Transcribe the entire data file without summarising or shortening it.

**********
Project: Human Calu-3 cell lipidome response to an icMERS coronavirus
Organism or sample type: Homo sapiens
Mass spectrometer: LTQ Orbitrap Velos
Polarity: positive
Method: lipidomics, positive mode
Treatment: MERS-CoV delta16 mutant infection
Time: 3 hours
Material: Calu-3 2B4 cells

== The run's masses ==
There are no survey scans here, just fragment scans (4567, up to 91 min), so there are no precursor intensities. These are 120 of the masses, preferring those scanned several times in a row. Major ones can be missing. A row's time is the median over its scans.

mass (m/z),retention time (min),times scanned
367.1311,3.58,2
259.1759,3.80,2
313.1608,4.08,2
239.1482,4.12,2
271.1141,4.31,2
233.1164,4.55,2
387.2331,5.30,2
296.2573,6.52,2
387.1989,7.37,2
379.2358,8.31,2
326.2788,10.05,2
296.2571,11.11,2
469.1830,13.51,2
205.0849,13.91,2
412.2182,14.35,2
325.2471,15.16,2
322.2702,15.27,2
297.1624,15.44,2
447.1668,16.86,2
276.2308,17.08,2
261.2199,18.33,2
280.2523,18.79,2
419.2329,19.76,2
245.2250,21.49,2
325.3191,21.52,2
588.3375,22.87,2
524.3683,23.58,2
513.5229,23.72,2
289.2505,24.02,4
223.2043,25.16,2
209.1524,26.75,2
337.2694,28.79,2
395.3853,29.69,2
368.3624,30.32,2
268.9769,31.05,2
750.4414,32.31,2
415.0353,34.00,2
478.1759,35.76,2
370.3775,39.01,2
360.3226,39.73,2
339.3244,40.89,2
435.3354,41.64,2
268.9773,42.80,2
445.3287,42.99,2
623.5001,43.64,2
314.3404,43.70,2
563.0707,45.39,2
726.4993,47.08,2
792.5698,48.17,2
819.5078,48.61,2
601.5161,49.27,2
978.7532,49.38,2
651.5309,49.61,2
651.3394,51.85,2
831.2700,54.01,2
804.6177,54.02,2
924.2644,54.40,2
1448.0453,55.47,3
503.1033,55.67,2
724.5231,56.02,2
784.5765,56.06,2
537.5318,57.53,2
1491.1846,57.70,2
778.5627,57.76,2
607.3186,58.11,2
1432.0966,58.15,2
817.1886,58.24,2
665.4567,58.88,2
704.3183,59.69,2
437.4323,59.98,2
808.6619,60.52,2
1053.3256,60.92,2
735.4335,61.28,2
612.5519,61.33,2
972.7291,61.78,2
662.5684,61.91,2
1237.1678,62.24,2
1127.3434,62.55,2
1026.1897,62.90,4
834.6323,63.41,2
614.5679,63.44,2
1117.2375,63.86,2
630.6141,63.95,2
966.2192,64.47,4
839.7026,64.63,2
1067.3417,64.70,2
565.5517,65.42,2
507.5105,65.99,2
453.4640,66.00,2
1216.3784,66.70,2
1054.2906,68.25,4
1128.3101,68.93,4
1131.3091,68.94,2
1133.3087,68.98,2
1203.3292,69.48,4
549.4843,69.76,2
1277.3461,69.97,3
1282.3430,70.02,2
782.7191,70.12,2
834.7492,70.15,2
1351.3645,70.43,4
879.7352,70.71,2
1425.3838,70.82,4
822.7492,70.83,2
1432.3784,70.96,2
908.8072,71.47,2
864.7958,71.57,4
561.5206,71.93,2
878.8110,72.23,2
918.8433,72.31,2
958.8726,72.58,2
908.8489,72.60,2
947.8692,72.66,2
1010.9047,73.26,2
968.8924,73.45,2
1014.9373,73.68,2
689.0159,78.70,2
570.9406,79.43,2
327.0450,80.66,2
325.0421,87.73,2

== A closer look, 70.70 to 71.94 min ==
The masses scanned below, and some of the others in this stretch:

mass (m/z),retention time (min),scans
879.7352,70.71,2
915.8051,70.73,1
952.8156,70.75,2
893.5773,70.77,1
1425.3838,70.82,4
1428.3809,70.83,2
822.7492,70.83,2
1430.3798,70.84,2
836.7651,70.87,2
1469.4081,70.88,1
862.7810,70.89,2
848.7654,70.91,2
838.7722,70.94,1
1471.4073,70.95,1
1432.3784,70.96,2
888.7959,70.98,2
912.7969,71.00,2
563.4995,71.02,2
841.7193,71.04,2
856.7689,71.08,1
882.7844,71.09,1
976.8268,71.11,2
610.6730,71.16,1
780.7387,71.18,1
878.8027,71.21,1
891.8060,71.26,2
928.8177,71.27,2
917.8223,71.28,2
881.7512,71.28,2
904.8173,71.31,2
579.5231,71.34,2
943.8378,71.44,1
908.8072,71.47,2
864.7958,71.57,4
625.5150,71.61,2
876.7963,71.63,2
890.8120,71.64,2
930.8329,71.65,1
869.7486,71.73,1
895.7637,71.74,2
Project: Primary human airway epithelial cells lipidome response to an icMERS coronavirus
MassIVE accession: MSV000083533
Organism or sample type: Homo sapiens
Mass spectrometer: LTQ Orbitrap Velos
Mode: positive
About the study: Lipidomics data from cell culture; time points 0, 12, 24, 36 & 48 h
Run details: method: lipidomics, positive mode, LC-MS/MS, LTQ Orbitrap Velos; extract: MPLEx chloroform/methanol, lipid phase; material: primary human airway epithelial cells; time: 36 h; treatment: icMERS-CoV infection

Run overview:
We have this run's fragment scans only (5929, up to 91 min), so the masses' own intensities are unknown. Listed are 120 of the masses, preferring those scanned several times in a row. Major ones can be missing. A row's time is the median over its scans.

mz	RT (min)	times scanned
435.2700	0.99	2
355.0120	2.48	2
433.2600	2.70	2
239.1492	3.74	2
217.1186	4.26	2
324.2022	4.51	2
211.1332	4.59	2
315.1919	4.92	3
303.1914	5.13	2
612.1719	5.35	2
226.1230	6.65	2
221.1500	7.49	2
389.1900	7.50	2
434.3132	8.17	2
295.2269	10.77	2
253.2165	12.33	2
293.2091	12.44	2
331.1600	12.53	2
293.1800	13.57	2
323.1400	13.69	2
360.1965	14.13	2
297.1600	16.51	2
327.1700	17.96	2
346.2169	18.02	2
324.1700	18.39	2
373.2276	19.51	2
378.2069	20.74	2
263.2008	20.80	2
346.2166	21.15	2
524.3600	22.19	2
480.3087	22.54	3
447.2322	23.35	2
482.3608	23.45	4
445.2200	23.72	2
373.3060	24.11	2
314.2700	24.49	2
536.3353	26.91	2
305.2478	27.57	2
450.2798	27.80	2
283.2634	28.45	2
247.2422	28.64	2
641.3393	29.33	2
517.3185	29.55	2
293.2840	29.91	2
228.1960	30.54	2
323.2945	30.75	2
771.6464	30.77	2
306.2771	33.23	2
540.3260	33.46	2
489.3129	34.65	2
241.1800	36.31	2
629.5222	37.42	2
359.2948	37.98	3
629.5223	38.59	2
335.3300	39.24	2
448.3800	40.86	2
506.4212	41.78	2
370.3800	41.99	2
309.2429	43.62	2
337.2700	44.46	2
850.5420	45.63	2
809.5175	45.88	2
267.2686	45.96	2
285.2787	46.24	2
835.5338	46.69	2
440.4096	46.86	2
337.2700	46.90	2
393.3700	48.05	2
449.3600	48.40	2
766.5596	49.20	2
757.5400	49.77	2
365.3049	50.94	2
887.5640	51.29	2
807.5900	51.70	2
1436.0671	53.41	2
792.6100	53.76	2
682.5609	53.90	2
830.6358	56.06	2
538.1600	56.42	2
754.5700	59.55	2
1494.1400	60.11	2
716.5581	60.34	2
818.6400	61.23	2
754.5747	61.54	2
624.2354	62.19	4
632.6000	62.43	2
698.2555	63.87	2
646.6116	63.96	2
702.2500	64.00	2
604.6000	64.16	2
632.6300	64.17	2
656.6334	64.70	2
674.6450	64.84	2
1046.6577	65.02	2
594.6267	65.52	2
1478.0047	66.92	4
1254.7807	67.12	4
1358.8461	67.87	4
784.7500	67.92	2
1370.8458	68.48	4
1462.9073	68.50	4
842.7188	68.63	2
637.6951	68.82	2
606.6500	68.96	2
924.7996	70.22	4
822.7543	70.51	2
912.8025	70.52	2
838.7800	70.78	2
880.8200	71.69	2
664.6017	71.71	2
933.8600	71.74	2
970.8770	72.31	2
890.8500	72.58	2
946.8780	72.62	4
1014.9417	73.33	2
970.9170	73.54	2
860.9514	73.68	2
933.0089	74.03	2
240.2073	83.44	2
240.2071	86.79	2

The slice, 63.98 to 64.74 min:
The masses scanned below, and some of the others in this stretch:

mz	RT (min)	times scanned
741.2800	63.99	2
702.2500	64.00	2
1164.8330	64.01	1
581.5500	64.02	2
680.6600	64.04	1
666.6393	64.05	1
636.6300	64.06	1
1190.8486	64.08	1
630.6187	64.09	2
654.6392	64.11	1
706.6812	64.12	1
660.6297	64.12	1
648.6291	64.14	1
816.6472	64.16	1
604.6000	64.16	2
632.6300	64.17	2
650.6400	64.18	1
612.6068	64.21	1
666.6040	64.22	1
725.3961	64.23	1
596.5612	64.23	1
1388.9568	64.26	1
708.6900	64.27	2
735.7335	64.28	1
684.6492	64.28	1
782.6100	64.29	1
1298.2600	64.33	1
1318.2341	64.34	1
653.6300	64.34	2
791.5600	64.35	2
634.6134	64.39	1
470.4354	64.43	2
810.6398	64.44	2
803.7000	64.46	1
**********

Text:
Project: Human Calu-3 cell lipidome response to an icMERS coronavirus
Organism or sample type: Homo sapiens
Mass spectrometer: LTQ Orbitrap Velos
Polarity: positive
Method: lipidomics, positive mode
Treatment: MERS-CoV delta16 mutant infection
Time: 3 hours
Material: Calu-3 2B4 cells

== The run's masses ==
There are no survey scans here, just fragment scans (4567, up to 91 min), so there are no precursor intensities. These are 120 of the masses, preferring those scanned several times in a row. Major ones can be missing. A row's time is the median over its scans.

mass (m/z),retention time (min),times scanned
367.1311,3.58,2
259.1759,3.80,2
313.1608,4.08,2
239.1482,4.12,2
271.1141,4.31,2
233.1164,4.55,2
387.2331,5.30,2
296.2573,6.52,2
387.1989,7.37,2
379.2358,8.31,2
326.2788,10.05,2
296.2571,11.11,2
469.1830,13.51,2
205.0849,13.91,2
412.2182,14.35,2
325.2471,15.16,2
322.2702,15.27,2
297.1624,15.44,2
447.1668,16.86,2
276.2308,17.08,2
261.2199,18.33,2
280.2523,18.79,2
419.2329,19.76,2
245.2250,21.49,2
325.3191,21.52,2
588.3375,22.87,2
524.3683,23.58,2
513.5229,23.72,2
289.2505,24.02,4
223.2043,25.16,2
209.1524,26.75,2
337.2694,28.79,2
395.3853,29.69,2
368.3624,30.32,2
268.9769,31.05,2
750.4414,32.31,2
415.0353,34.00,2
478.1759,35.76,2
370.3775,39.01,2
360.3226,39.73,2
339.3244,40.89,2
435.3354,41.64,2
268.9773,42.80,2
445.3287,42.99,2
623.5001,43.64,2
314.3404,43.70,2
563.0707,45.39,2
726.4993,47.08,2
792.5698,48.17,2
819.5078,48.61,2
601.5161,49.27,2
978.7532,49.38,2
651.5309,49.61,2
651.3394,51.85,2
831.2700,54.01,2
804.6177,54.02,2
924.2644,54.40,2
1448.0453,55.47,3
503.1033,55.67,2
724.5231,56.02,2
784.5765,56.06,2
537.5318,57.53,2
1491.1846,57.70,2
778.5627,57.76,2
607.3186,58.11,2
1432.0966,58.15,2
817.1886,58.24,2
665.4567,58.88,2
704.3183,59.69,2
437.4323,59.98,2
808.6619,60.52,2
1053.3256,60.92,2
735.4335,61.28,2
612.5519,61.33,2
972.7291,61.78,2
662.5684,61.91,2
1237.1678,62.24,2
1127.3434,62.55,2
1026.1897,62.90,4
834.6323,63.41,2
614.5679,63.44,2
1117.2375,63.86,2
630.6141,63.95,2
966.2192,64.47,4
839.7026,64.63,2
1067.3417,64.70,2
565.5517,65.42,2
507.5105,65.99,2
453.4640,66.00,2
1216.3784,66.70,2
1054.2906,68.25,4
1128.3101,68.93,4
1131.3091,68.94,2
1133.3087,68.98,2
1203.3292,69.48,4
549.4843,69.76,2
1277.3461,69.97,3
1282.3430,70.02,2
782.7191,70.12,2
834.7492,70.15,2
1351.3645,70.43,4
879.7352,70.71,2
1425.3838,70.82,4
822.7492,70.83,2
1432.3784,70.96,2
908.8072,71.47,2
864.7958,71.57,4
561.5206,71.93,2
878.8110,72.23,2
918.8433,72.31,2
958.8726,72.58,2
908.8489,72.60,2
947.8692,72.66,2
1010.9047,73.26,2
968.8924,73.45,2
1014.9373,73.68,2
689.0159,78.70,2
570.9406,79.43,2
327.0450,80.66,2
325.0421,87.73,2

== A closer look, 70.70 to 71.94 min ==
The masses scanned below, and some of the others in this stretch:

mass (m/z),retention time (min),scans
879.7352,70.71,2
915.8051,70.73,1
952.8156,70.75,2
893.5773,70.77,1
1425.3838,70.82,4
1428.3809,70.83,2
822.7492,70.83,2
1430.3798,70.84,2
836.7651,70.87,2
1469.4081,70.88,1
862.7810,70.89,2
848.7654,70.91,2
838.7722,70.94,1
1471.4073,70.95,1
1432.3784,70.96,2
888.7959,70.98,2
912.7969,71.00,2
563.4995,71.02,2
841.7193,71.04,2
856.7689,71.08,1
882.7844,71.09,1
976.8268,71.11,2
610.6730,71.16,1
780.7387,71.18,1
878.8027,71.21,1
891.8060,71.26,2
928.8177,71.27,2
917.8223,71.28,2
881.7512,71.28,2
904.8173,71.31,2
579.5231,71.34,2
943.8378,71.44,1
908.8072,71.47,2
864.7958,71.57,4
625.5150,71.61,2
876.7963,71.63,2
890.8120,71.64,2
930.8329,71.65,1
869.7486,71.73,1
895.7637,71.74,2
Project: Primary human airway epithelial cells lipidome response to an icMERS coronavirus
MassIVE accession: MSV000083533
Organism or sample type: Homo sapiens
Mass spectrometer: LTQ Orbitrap Velos
Mode: positive
About the study: Lipidomics data from cell culture; time points 0, 12, 24, 36 & 48 h
Run details: method: lipidomics, positive mode, LC-MS/MS, LTQ Orbitrap Velos; extract: MPLEx chloroform/methanol, lipid phase; material: primary human airway epithelial cells; time: 36 h; treatment: icMERS-CoV infection

Run overview:
We have this run's fragment scans only (5929, up to 91 min), so the masses' own intensities are unknown. Listed are 120 of the masses, preferring those scanned several times in a row. Major ones can be missing. A row's time is the median over its scans.

mz	RT (min)	times scanned
435.2700	0.99	2
355.0120	2.48	2
433.2600	2.70	2
239.1492	3.74	2
217.1186	4.26	2
324.2022	4.51	2
211.1332	4.59	2
315.1919	4.92	3
303.1914	5.13	2
612.1719	5.35	2
226.1230	6.65	2
221.1500	7.49	2
389.1900	7.50	2
434.3132	8.17	2
295.2269	10.77	2
253.2165	12.33	2
293.2091	12.44	2
331.1600	12.53	2
293.1800	13.57	2
323.1400	13.69	2
360.1965	14.13	2
297.1600	16.51	2
327.1700	17.96	2
346.2169	18.02	2
324.1700	18.39	2
373.2276	19.51	2
378.2069	20.74	2
263.2008	20.80	2
346.2166	21.15	2
524.3600	22.19	2
480.3087	22.54	3
447.2322	23.35	2
482.3608	23.45	4
445.2200	23.72	2
373.3060	24.11	2
314.2700	24.49	2
536.3353	26.91	2
305.2478	27.57	2
450.2798	27.80	2
283.2634	28.45	2
247.2422	28.64	2
641.3393	29.33	2
517.3185	29.55	2
293.2840	29.91	2
228.1960	30.54	2
323.2945	30.75	2
771.6464	30.77	2
306.2771	33.23	2
540.3260	33.46	2
489.3129	34.65	2
241.1800	36.31	2
629.5222	37.42	2
359.2948	37.98	3
629.5223	38.59	2
335.3300	39.24	2
448.3800	40.86	2
506.4212	41.78	2
370.3800	41.99	2
309.2429	43.62	2
337.2700	44.46	2
850.5420	45.63	2
809.5175	45.88	2
267.2686	45.96	2
285.2787	46.24	2
835.5338	46.69	2
440.4096	46.86	2
337.2700	46.90	2
393.3700	48.05	2
449.3600	48.40	2
766.5596	49.20	2
757.5400	49.77	2
365.3049	50.94	2
887.5640	51.29	2
807.5900	51.70	2
1436.0671	53.41	2
792.6100	53.76	2
682.5609	53.90	2
830.6358	56.06	2
538.1600	56.42	2
754.5700	59.55	2
1494.1400	60.11	2
716.5581	60.34	2
818.6400	61.23	2
754.5747	61.54	2
624.2354	62.19	4
632.6000	62.43	2
698.2555	63.87	2
646.6116	63.96	2
702.2500	64.00	2
604.6000	64.16	2
632.6300	64.17	2
656.6334	64.70	2
674.6450	64.84	2
1046.6577	65.02	2
594.6267	65.52	2
1478.0047	66.92	4
1254.7807	67.12	4
1358.8461	67.87	4
784.7500	67.92	2
1370.8458	68.48	4
1462.9073	68.50	4
842.7188	68.63	2
637.6951	68.82	2
606.6500	68.96	2
924.7996	70.22	4
822.7543	70.51	2
912.8025	70.52	2
838.7800	70.78	2
880.8200	71.69	2
664.6017	71.71	2
933.8600	71.74	2
970.8770	72.31	2
890.8500	72.58	2
946.8780	72.62	4
1014.9417	73.33	2
970.9170	73.54	2
860.9514	73.68	2
933.0089	74.03	2
240.2073	83.44	2
240.2071	86.79	2

The slice, 63.98 to 64.74 min:
The masses scanned below, and some of the others in this stretch:

mz	RT (min)	times scanned
741.2800	63.99	2
702.2500	64.00	2
1164.8330	64.01	1
581.5500	64.02	2
680.6600	64.04	1
666.6393	64.05	1
636.6300	64.06	1
1190.8486	64.08	1
630.6187	64.09	2
654.6392	64.11	1
706.6812	64.12	1
660.6297	64.12	1
648.6291	64.14	1
816.6472	64.16	1
604.6000	64.16	2
632.6300	64.17	2
650.6400	64.18	1
612.6068	64.21	1
666.6040	64.22	1
725.3961	64.23	1
596.5612	64.23	1
1388.9568	64.26	1
708.6900	64.27	2
735.7335	64.28	1
684.6492	64.28	1
782.6100	64.29	1
1298.2600	64.33	1
1318.2341	64.34	1
653.6300	64.34	2
791.5600	64.35	2
634.6134	64.39	1
470.4354	64.43	2
810.6398	64.44	2
803.7000	64.46	1